The server will start and show you where logs are saved. Please make sure you get a ‘Ambari server start completed successfully to ensure start up was okay. Once the server is running start your favorite internet browser and navigate to the adress where your server is installed. Assuming a local install you navigate to this address http://localhost:8080, to access the web based interface. Login with username admin and password admin which can be changed later.
ambari login
Once you login you will be led to a welcome screen from where you can manage users and create a cluster. Click on launch install wizard to create a cluster.
ambari welcome
The first step is to give your cluster a name, for this tutorial we will use eduonix as our cluster name. Type eduonix and click next.
After clicking next you will have the option of selecting a HDP stack that you would like to install. HDP is the Hadoop distribution offered by Hortornworks.
select stack
After selecting the stack to be installed you need to specify all the target hosts where Hadoop will be installed using a fully qualified domain name (FQDN). A FQDN is used to specify the exact location of a computer host so that no other host can have such a location. When installing Hadoop in a cluster it is advisable to work with a person knowledgeable in networking so that they can assist you in identifying the FQDN of your hosts. When you would just like to install on local machine specify localhost as your FQDN. You also need to provide SSH keys because SSH is the protocol used to communicate by all hosts in a Hadoop cluster. This enables automatic installation of agents on each host by the Ambari server. You can opt to install agents manually but this has to be done before the Ambari server is started.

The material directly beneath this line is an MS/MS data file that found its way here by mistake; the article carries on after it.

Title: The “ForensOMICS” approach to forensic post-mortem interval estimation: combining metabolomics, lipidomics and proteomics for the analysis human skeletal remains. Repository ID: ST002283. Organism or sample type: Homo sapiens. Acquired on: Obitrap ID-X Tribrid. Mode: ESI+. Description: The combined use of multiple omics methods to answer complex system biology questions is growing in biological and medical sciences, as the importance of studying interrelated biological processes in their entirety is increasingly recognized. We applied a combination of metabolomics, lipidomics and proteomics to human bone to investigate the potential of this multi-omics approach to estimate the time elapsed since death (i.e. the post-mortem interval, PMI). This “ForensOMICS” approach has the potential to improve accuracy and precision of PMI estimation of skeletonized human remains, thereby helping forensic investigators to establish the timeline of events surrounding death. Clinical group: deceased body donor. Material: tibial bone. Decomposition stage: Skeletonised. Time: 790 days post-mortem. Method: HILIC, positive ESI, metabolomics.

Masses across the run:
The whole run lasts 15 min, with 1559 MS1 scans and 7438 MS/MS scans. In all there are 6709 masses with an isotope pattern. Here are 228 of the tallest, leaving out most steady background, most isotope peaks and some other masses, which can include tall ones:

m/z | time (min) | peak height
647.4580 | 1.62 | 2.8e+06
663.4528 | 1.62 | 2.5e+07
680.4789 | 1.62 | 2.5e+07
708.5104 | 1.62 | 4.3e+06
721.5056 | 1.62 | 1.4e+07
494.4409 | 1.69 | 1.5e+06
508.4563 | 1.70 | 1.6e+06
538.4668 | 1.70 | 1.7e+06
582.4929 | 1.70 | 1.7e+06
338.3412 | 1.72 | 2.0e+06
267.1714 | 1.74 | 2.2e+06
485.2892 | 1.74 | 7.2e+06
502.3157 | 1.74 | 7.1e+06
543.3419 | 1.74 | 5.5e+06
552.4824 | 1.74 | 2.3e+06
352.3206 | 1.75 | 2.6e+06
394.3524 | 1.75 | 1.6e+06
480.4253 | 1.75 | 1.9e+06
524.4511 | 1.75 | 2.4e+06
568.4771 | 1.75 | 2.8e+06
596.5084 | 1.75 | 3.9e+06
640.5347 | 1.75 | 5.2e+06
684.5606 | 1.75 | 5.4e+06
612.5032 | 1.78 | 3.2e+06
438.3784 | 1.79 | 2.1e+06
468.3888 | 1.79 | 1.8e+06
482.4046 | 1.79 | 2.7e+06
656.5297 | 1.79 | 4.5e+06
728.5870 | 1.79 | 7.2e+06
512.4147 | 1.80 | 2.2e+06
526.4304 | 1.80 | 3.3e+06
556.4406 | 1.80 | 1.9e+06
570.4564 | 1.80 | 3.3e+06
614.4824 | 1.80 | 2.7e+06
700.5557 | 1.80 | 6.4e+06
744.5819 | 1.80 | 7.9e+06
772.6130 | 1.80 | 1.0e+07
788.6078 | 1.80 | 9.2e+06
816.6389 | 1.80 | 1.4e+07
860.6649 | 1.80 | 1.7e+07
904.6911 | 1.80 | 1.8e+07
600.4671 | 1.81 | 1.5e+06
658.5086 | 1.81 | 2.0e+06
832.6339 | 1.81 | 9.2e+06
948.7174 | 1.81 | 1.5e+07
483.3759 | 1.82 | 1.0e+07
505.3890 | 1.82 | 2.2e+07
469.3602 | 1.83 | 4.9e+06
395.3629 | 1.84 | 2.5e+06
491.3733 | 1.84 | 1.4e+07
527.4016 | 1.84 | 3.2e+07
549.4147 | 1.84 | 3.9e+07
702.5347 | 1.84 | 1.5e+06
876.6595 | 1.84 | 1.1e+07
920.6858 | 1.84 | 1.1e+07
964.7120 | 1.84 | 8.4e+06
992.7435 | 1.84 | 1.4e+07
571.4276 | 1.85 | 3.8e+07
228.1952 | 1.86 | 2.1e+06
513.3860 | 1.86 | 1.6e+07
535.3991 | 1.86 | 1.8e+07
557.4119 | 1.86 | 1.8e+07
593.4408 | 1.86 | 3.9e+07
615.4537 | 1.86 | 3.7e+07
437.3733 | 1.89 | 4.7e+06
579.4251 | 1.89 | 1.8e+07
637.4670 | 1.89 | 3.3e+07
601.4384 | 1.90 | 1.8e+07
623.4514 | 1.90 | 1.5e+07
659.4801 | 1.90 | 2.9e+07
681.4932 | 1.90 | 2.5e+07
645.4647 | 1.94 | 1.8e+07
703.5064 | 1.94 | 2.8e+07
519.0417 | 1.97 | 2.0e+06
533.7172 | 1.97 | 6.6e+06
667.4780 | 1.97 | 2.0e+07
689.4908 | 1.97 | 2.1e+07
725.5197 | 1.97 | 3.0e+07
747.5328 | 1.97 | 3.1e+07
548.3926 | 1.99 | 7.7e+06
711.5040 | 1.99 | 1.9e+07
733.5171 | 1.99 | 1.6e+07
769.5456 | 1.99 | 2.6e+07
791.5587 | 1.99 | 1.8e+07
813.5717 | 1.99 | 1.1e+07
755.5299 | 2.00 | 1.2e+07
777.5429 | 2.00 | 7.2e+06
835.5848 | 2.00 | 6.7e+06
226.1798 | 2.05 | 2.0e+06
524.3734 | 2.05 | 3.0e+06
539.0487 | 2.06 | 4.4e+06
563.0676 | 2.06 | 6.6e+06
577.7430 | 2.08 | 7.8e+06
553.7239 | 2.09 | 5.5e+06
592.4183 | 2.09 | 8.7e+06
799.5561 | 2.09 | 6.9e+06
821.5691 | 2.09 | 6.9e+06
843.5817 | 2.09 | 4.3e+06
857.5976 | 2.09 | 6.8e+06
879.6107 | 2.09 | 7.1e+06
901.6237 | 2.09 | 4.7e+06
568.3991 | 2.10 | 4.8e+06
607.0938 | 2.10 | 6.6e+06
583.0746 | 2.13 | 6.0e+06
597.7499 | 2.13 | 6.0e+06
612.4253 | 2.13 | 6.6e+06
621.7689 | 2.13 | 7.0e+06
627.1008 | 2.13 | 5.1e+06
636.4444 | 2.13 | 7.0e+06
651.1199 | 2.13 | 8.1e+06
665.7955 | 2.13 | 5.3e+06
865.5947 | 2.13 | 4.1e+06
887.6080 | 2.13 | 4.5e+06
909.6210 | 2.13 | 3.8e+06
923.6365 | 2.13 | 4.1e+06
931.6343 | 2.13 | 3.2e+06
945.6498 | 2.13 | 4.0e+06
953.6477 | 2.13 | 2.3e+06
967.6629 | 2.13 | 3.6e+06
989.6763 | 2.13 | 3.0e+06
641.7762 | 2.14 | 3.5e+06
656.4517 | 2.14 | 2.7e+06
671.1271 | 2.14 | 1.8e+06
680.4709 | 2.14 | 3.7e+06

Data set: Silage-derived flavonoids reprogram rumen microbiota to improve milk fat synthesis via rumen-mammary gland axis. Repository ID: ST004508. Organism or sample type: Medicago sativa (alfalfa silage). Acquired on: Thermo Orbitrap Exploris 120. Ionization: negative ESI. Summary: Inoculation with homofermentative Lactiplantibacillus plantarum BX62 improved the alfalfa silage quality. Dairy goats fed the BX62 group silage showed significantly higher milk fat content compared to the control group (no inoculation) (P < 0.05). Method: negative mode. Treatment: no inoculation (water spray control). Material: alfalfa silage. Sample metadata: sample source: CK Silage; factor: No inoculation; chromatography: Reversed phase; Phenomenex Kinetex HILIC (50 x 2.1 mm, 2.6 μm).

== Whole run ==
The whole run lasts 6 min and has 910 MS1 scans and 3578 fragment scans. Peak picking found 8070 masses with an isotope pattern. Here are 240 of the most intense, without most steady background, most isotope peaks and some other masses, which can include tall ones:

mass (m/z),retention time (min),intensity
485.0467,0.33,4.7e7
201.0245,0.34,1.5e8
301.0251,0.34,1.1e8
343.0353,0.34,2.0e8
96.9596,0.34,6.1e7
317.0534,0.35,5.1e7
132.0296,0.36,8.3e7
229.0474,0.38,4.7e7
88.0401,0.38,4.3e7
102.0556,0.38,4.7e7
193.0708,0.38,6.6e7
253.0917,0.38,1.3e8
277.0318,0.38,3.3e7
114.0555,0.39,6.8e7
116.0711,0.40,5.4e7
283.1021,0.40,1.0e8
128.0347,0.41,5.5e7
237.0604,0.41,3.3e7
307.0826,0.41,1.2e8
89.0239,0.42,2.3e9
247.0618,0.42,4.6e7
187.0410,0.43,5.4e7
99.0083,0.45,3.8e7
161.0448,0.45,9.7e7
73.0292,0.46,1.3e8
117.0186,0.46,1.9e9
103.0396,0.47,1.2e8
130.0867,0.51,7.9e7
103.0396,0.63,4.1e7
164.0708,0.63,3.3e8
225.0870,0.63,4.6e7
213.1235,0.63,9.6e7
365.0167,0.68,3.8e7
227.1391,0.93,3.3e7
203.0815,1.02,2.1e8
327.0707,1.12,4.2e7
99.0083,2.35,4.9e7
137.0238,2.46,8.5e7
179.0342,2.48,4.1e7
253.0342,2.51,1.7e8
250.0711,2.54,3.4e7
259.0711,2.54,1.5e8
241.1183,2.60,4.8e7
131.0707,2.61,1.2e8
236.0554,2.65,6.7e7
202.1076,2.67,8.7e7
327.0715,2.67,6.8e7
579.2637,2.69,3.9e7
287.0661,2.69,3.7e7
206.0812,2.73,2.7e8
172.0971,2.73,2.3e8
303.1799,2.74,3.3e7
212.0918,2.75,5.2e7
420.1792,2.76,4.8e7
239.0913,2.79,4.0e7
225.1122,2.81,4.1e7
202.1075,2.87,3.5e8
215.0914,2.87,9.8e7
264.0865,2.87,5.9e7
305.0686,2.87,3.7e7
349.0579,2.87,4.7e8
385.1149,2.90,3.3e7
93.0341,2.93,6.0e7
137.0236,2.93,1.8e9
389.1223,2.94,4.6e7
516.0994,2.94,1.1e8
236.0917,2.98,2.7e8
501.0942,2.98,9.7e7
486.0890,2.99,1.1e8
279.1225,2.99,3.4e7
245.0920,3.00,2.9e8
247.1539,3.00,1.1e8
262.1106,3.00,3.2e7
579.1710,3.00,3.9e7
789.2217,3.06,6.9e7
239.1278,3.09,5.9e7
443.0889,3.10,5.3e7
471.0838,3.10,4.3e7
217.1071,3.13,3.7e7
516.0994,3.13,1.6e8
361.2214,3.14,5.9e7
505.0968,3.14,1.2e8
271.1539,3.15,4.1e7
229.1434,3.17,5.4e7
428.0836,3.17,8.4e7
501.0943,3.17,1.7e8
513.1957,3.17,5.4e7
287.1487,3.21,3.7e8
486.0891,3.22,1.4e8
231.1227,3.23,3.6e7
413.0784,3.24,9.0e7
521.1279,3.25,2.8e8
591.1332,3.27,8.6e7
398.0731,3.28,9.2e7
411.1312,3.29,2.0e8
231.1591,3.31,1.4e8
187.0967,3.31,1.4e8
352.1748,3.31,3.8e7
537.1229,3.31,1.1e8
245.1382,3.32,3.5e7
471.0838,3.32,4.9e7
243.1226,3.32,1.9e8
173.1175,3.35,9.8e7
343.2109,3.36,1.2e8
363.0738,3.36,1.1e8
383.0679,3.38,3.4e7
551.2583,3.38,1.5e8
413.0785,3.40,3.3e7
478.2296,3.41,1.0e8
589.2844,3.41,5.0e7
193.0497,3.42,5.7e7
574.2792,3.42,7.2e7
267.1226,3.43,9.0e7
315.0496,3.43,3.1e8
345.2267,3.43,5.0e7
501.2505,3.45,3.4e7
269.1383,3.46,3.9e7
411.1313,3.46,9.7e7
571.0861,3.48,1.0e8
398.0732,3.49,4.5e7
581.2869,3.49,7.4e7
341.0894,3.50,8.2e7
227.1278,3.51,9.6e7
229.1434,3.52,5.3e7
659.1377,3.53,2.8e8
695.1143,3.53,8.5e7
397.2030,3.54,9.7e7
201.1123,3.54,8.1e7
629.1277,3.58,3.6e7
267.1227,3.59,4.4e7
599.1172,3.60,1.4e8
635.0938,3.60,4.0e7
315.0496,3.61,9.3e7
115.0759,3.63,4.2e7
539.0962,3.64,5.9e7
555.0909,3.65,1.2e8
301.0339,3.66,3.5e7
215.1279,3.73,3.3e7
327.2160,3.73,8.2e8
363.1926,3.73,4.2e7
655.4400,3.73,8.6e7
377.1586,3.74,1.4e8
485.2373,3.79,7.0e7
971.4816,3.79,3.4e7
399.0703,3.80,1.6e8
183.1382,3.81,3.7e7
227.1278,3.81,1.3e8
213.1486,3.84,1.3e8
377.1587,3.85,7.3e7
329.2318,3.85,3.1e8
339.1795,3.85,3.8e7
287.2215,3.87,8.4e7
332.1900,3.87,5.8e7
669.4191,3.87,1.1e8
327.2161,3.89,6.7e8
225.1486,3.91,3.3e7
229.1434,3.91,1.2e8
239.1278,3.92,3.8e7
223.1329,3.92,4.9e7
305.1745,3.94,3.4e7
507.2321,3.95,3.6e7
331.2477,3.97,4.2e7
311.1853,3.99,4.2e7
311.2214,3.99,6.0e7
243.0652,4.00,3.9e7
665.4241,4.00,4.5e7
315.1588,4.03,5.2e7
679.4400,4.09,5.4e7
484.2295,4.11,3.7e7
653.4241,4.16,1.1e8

The process of installing, configuring and generating SSH keys is a bit involving. For a complete discussion of these issues please refer to setting up Hadoop tutorial. To generate a key you use the ssh-keygen command at the terminal. You specify the file to store the key and the pass phrase for protecting the key. The public key is saved as and the private key is saved as id_rsa in your .ssh directory. You need to copy the public key to all hosts in the cluster while the private key is retained on the machine running the Ambari server. For example on a ubuntu machine with user eduonix the keys are saved in /home/eduonix/.ssh/ directory. You need to specify the private key as shown in the dialog below.
host names
You can specify the path to the private key or copy the contents and paste them. After that click on register and confirm. You will be led to a screen where you are able to confirm the hosts that will make up the cluster.
confirm hosts
The confirm hosts page gives a summary of hosts that have been successfully installed and those that have failed. From here you can also remove any hosts not needed in the cluster.

This tutorial introduced you to Ambari which is project that has been developed to simplify administration of Hadoop clusters. A brief overview of what can be done using Ambari was given. The process of updating repository and installing Ambari was discussed. Configuring JDK and Postgresql was discussed. Getting SSH keys and using them in installation was discussed. This was the first part of this tutorial. In the second part we will demonstrate how cluster management is achieved using Ambari.